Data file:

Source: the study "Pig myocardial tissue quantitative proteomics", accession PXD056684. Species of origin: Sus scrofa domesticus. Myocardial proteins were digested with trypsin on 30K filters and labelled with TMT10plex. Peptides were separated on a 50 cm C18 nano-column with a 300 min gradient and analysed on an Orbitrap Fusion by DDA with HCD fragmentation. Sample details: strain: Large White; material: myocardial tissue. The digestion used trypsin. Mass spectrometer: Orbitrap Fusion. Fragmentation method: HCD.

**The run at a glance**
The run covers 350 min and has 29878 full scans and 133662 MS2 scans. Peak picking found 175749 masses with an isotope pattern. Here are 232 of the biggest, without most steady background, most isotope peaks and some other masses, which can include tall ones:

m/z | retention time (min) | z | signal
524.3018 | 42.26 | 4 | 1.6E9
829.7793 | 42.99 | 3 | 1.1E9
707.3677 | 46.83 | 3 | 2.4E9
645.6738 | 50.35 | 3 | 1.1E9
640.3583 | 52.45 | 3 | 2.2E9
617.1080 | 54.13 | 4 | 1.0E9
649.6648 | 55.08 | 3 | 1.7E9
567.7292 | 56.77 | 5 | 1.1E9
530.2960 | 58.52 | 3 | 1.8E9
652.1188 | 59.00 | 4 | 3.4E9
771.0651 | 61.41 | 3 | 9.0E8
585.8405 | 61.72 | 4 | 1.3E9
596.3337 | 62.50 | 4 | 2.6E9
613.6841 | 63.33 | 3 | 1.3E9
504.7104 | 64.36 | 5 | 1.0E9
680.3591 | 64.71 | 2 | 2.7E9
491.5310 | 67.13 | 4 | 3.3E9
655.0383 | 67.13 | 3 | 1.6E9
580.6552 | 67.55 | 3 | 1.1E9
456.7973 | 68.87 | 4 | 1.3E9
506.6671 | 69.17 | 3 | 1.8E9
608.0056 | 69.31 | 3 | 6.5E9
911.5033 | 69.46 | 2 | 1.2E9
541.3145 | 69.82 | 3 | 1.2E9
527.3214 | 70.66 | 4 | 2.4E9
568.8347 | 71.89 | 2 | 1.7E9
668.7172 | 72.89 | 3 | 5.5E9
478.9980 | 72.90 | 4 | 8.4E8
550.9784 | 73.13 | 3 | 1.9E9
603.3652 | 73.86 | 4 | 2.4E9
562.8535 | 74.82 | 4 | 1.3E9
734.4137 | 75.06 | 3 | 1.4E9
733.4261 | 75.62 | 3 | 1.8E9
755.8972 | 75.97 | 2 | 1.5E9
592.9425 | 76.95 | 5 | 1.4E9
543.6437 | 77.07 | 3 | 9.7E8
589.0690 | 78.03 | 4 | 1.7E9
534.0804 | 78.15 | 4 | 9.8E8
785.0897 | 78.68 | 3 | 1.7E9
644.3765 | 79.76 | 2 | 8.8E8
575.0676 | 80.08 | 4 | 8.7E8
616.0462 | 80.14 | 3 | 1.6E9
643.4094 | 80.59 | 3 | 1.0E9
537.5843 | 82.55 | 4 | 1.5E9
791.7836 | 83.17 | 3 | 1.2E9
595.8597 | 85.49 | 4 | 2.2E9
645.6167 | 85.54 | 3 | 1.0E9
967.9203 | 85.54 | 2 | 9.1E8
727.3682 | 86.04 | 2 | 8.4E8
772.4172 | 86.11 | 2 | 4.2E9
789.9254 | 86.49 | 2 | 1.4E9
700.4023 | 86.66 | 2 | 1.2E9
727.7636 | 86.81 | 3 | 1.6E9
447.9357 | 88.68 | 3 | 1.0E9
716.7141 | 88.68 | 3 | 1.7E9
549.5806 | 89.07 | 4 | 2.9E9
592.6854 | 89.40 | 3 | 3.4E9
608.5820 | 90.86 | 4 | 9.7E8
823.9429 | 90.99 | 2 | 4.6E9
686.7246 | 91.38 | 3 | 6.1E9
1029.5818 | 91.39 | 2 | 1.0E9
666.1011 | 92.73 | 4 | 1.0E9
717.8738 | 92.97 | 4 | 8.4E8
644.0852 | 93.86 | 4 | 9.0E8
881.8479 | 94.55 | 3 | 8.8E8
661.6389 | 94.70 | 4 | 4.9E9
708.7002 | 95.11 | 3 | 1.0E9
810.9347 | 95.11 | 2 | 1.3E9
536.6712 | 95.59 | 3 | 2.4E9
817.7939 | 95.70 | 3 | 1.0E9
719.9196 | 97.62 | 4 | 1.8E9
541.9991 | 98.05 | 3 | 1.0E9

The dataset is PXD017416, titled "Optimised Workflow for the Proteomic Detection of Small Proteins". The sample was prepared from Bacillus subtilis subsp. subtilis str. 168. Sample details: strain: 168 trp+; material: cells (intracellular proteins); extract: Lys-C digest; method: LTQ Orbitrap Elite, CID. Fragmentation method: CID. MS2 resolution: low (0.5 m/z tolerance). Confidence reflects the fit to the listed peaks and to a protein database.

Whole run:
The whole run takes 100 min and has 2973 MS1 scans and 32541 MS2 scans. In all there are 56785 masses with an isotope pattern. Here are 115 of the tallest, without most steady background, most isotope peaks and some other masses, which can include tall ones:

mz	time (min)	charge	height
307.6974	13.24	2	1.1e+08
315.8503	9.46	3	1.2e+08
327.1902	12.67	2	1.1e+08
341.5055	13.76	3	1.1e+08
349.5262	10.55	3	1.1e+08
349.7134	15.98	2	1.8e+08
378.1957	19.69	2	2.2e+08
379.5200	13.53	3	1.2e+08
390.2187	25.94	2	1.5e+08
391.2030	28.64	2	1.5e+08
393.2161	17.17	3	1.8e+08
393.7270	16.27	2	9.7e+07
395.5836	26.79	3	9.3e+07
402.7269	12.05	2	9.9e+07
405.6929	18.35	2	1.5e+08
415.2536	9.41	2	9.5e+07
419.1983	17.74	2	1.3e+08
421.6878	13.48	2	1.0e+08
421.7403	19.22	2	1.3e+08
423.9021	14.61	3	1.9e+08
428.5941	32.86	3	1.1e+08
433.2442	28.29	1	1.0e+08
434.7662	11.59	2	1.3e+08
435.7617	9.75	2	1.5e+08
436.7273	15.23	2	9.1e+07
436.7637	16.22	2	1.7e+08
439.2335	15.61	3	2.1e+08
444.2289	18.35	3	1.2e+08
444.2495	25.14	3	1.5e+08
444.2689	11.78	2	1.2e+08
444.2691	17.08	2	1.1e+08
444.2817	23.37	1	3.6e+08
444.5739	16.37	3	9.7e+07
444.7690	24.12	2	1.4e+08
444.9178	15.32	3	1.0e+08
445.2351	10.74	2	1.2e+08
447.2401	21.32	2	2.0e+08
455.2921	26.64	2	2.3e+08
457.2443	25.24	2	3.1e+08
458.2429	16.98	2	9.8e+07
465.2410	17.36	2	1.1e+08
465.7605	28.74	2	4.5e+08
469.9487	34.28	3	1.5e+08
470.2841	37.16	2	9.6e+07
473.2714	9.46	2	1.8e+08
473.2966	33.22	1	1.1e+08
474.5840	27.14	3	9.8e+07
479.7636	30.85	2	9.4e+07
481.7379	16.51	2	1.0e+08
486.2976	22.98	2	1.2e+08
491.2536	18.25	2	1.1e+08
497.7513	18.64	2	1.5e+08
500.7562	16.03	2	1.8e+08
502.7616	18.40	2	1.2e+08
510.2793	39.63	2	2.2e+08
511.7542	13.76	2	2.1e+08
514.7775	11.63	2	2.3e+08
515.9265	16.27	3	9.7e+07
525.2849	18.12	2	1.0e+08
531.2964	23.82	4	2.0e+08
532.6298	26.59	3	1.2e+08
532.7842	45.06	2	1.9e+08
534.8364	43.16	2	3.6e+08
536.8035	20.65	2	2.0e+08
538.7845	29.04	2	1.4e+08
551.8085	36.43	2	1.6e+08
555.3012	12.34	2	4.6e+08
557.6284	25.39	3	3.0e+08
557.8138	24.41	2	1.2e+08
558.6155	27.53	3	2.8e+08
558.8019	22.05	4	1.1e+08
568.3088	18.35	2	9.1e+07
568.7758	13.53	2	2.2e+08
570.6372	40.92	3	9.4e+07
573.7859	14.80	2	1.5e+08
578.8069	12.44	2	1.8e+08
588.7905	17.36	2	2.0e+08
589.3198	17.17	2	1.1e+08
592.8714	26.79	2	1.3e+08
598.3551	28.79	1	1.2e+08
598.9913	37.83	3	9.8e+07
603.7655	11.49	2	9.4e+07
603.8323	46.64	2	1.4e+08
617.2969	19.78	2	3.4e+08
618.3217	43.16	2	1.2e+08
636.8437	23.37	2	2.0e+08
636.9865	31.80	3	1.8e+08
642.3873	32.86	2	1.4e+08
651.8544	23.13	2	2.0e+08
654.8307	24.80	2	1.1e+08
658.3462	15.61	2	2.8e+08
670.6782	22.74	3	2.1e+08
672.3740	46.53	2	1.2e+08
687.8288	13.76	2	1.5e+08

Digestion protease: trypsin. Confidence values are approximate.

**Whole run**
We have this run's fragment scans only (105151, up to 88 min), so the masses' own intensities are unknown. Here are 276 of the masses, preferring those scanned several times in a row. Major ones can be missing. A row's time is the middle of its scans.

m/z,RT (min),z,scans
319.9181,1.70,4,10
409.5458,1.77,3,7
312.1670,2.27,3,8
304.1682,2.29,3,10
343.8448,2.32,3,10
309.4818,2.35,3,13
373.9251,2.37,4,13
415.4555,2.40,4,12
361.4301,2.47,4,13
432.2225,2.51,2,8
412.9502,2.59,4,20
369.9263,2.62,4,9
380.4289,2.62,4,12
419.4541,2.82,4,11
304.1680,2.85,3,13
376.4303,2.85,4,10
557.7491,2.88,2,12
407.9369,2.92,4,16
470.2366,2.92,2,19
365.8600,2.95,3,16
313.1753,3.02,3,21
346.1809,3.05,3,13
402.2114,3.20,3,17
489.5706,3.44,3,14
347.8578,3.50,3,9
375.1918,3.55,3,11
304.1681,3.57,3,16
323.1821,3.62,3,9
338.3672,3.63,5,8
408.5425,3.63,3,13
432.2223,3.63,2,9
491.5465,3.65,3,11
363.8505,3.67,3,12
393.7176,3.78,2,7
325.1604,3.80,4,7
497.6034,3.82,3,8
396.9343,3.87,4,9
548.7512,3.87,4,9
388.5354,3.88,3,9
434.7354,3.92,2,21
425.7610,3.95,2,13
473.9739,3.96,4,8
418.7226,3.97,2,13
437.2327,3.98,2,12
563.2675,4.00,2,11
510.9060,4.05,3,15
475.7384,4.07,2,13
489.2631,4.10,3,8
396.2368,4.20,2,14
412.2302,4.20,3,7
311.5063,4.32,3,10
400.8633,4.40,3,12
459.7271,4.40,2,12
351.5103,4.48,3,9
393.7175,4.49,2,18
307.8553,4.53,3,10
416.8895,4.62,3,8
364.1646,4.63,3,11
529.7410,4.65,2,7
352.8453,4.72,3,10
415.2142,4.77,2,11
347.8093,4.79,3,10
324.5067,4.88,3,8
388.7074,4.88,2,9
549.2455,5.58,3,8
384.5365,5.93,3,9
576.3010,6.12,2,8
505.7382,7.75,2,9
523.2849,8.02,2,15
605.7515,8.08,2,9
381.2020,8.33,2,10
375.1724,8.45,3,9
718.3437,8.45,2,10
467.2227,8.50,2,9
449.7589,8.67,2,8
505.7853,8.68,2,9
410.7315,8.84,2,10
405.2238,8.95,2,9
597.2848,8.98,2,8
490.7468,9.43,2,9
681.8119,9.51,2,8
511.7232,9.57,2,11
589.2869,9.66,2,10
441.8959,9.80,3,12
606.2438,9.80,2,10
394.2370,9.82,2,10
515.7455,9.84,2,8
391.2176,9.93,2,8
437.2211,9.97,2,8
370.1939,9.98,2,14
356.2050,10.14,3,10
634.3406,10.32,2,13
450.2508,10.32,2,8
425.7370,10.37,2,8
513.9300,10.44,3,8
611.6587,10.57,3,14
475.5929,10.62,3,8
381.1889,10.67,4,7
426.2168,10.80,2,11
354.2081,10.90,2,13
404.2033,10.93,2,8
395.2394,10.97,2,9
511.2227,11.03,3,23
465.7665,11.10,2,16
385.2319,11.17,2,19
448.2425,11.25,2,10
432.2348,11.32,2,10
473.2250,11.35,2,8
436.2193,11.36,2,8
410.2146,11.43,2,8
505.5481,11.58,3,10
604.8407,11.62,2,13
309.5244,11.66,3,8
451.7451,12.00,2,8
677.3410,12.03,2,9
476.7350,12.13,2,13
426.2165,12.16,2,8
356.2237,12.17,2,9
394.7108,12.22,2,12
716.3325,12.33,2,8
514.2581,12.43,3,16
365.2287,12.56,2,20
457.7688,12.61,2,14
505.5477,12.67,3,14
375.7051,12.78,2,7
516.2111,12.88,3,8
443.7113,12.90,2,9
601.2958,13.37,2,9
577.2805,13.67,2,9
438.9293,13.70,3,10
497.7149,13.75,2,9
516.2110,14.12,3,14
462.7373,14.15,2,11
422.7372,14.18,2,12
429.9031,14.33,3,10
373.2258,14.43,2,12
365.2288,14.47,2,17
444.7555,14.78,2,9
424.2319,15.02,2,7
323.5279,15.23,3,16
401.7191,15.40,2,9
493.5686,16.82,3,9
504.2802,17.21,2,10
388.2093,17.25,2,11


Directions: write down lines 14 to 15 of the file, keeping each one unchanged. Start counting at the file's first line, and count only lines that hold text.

652.1188 | 59.00 | 4 | 3.4E9
771.0651 | 61.41 | 3 | 9.0E8